IFJ Urges Government Disclosure Regarding Attacks in China’s Xinjiang Province



International Federation of Journalists (IFJ) is deeply concerned by the reluctance

of China’s government to

release information regarding recent attacks in the city of Kashi, in the country’s

western Xinjiang province.


According to

official local news reports, on February 28, 13 people were killed by nine attackers

armed with knives. Seven of the nine suspects were gunned down by police at the

scene, with two others arrested in the city soon afterwards.



further information on the attacks has yet to be released by the local

government, with only selected media outlets allowed to enter into the city to

report on the story.  


According to

the Article 6, 9 (1) and 10 of China’s Disclosure of Government

Information Regulations, administrative departments have a duty to

release information promptly after incidents of public great concern.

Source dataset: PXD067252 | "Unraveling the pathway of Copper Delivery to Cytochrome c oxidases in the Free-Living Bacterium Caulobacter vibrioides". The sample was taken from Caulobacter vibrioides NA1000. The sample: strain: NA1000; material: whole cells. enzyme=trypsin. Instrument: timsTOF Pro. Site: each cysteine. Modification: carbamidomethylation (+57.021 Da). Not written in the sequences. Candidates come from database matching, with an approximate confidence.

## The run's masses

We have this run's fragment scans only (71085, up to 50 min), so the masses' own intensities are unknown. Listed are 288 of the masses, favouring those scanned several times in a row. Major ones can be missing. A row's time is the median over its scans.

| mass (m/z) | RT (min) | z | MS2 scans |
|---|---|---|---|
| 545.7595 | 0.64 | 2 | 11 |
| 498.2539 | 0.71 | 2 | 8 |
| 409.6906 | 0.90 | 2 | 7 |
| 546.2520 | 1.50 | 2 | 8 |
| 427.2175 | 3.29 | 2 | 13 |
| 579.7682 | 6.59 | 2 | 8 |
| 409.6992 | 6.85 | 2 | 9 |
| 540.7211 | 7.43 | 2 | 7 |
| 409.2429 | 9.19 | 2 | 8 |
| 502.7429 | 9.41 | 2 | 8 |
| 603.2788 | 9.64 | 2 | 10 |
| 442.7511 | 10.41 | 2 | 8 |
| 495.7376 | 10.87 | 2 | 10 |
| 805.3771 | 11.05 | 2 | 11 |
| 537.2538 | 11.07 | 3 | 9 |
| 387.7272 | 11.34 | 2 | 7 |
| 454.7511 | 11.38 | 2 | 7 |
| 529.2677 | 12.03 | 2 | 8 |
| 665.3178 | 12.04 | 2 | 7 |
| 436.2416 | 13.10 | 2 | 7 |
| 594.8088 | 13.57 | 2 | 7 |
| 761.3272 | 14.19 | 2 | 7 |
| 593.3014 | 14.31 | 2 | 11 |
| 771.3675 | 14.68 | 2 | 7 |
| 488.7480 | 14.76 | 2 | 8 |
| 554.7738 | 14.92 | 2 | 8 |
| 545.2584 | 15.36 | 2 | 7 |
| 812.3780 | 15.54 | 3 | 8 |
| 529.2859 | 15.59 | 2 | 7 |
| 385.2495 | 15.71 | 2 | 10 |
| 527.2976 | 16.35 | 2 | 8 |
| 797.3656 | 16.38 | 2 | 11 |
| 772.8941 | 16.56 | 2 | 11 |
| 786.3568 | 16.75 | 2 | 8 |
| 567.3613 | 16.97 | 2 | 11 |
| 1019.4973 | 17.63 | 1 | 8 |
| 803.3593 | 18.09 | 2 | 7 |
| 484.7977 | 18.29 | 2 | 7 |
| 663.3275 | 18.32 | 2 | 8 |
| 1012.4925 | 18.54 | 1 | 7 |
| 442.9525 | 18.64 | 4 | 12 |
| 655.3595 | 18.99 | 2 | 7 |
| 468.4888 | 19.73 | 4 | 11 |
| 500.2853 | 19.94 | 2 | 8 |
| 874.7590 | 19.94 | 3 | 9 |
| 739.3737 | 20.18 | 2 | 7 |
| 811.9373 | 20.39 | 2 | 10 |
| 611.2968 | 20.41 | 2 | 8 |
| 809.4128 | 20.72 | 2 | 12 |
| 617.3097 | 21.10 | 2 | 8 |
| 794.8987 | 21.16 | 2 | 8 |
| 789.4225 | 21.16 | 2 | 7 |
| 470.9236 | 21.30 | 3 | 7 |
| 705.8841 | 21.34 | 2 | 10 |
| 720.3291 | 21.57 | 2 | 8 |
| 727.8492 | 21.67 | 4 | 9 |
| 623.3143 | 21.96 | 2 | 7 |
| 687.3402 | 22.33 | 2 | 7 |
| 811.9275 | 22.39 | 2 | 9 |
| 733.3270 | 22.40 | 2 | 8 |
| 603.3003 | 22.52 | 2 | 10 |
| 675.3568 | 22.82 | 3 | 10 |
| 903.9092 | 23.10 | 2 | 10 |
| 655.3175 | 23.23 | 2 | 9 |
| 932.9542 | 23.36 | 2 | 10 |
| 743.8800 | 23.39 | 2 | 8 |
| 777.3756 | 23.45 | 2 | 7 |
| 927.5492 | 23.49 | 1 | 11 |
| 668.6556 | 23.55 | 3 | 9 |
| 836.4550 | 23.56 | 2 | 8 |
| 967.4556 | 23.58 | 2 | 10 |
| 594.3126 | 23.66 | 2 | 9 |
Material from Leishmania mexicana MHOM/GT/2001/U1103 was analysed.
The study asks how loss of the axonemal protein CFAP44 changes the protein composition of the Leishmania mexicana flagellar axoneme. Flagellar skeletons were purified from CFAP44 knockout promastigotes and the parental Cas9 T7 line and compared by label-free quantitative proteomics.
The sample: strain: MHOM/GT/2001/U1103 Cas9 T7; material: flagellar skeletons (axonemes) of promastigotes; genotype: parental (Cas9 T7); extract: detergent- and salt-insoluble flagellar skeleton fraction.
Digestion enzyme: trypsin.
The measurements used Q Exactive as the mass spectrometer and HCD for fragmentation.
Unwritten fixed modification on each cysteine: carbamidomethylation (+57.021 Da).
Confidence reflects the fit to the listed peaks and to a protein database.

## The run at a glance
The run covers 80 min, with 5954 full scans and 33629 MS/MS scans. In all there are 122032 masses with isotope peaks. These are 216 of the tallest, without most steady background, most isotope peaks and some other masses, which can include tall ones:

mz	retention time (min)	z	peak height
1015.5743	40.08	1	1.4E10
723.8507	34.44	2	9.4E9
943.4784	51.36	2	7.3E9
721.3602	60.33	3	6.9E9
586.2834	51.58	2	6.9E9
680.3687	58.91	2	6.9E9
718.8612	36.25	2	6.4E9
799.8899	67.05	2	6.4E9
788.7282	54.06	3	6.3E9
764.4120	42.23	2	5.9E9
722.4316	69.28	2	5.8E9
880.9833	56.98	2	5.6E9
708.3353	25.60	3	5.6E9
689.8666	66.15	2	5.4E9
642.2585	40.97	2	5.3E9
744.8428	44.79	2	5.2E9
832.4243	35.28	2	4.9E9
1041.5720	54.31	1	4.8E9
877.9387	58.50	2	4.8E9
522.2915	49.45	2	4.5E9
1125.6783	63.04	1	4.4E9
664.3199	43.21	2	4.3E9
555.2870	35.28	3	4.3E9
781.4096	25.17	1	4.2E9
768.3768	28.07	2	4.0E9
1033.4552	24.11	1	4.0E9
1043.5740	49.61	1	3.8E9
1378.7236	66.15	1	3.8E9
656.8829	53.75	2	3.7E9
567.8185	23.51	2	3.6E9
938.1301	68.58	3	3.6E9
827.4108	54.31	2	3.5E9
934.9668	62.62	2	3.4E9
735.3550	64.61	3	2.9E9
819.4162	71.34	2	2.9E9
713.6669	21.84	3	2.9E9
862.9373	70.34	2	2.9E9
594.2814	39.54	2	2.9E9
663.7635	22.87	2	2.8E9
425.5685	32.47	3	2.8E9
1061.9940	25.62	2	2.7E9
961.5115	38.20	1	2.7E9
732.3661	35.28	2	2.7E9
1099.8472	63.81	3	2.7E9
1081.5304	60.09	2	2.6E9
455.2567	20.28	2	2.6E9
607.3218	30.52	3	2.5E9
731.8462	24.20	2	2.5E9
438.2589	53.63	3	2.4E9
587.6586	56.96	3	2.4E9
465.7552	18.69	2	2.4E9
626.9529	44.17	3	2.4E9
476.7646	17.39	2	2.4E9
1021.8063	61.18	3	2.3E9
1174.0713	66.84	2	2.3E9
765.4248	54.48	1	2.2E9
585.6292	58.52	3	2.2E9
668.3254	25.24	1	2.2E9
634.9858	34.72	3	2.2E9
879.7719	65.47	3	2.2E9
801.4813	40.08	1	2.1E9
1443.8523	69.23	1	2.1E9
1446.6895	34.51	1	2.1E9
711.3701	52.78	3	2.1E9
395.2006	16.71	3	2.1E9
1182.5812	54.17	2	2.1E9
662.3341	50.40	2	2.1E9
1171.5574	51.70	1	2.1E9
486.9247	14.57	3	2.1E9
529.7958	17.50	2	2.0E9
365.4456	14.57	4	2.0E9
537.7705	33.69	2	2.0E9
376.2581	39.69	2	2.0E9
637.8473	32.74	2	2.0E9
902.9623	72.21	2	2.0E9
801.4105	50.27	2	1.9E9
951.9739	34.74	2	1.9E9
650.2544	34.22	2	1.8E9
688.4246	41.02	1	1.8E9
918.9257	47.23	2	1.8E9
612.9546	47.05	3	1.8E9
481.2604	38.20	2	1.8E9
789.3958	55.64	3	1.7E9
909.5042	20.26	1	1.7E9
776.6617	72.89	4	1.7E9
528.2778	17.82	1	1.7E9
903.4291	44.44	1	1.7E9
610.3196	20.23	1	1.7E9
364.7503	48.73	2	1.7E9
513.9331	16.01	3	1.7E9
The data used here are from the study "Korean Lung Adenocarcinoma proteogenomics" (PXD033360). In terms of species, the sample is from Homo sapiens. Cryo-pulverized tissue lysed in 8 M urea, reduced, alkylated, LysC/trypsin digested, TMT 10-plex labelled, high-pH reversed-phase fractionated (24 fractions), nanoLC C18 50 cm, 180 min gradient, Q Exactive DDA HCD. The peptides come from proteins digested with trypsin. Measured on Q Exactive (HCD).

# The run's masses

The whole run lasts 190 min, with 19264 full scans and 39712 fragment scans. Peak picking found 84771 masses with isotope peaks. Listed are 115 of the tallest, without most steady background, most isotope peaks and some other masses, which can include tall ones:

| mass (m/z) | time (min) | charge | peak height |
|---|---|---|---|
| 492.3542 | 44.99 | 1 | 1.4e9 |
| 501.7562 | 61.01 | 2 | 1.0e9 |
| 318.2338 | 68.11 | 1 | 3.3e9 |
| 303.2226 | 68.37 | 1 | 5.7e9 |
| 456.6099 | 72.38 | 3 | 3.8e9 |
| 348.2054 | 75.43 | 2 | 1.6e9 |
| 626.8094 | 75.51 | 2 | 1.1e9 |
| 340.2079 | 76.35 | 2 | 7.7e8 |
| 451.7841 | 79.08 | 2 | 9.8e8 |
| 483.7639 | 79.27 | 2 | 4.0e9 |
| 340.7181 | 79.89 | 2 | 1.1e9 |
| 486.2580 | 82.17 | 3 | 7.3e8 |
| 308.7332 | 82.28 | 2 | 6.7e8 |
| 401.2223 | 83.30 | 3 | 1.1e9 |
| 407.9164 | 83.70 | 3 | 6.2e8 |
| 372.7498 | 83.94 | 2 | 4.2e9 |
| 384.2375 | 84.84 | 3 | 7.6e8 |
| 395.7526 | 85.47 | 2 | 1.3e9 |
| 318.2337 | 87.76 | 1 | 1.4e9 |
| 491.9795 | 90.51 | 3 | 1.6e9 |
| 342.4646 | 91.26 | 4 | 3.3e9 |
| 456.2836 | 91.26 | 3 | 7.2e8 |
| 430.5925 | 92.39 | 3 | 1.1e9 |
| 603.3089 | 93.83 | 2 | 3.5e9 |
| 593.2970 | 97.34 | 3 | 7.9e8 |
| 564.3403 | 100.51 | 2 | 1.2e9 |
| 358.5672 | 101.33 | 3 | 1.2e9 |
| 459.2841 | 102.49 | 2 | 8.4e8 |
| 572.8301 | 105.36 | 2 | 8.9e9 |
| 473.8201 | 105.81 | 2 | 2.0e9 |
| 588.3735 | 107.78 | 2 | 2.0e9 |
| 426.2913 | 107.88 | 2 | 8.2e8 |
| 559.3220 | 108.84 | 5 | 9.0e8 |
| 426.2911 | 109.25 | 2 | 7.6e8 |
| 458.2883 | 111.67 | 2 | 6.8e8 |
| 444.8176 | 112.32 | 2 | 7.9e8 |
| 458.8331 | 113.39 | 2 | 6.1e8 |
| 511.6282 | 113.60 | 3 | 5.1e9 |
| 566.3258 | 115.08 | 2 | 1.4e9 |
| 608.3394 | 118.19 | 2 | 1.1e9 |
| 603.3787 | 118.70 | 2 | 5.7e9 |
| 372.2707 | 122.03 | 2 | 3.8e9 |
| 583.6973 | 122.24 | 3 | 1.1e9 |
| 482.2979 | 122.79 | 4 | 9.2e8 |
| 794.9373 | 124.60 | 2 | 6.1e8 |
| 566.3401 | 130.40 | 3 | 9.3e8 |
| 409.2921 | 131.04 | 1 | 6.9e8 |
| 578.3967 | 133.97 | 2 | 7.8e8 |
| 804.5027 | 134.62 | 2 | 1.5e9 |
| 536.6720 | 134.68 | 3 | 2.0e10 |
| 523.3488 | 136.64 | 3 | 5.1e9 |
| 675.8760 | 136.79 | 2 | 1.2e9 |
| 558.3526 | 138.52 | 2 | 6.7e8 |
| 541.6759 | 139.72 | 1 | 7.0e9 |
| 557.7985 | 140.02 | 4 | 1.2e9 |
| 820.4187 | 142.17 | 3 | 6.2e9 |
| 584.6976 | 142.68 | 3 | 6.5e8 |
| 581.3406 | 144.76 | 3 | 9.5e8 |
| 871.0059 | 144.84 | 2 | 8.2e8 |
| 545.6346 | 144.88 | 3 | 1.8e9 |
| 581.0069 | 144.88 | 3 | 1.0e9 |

Although IFJ

appreciates the government’s duty and intention to protect the safety of its

people, we believe this can best be done by keeping the public properly

informed of incidents related to their safety and security. This cannot be done

when official information is provided in a manner that is inconsistent or



“Article 35

of Chinese Constitution’s enshrines press freedom. However, the paucity of

official information of serious incidents such as the attacks in Kashi, when

coupled with restrictions on media access, frustrate China’s progress towards this goal”,

IFJ Asia-Pacific Office said.


“The IFJ

urges the Central Government of China to direct the local government of

Xinjiang to strictly follow the Disclosure

of Government Information Law, and halt its practice of censoring the media

and restricting the access of journalists.”



experienced similar organised attacks over two consecutive days in July 2011. Eight people were killed and 31 injured on July

30, and 5 people killed and 13 injured on July 31.


The ethnically diverse city of Kashi is home to more than 30 different ethnic groups, and was designated a

special economic zone by the government in 2010.


For further

information contact IFJ Asia-Pacific

on +61 2 9333 0950 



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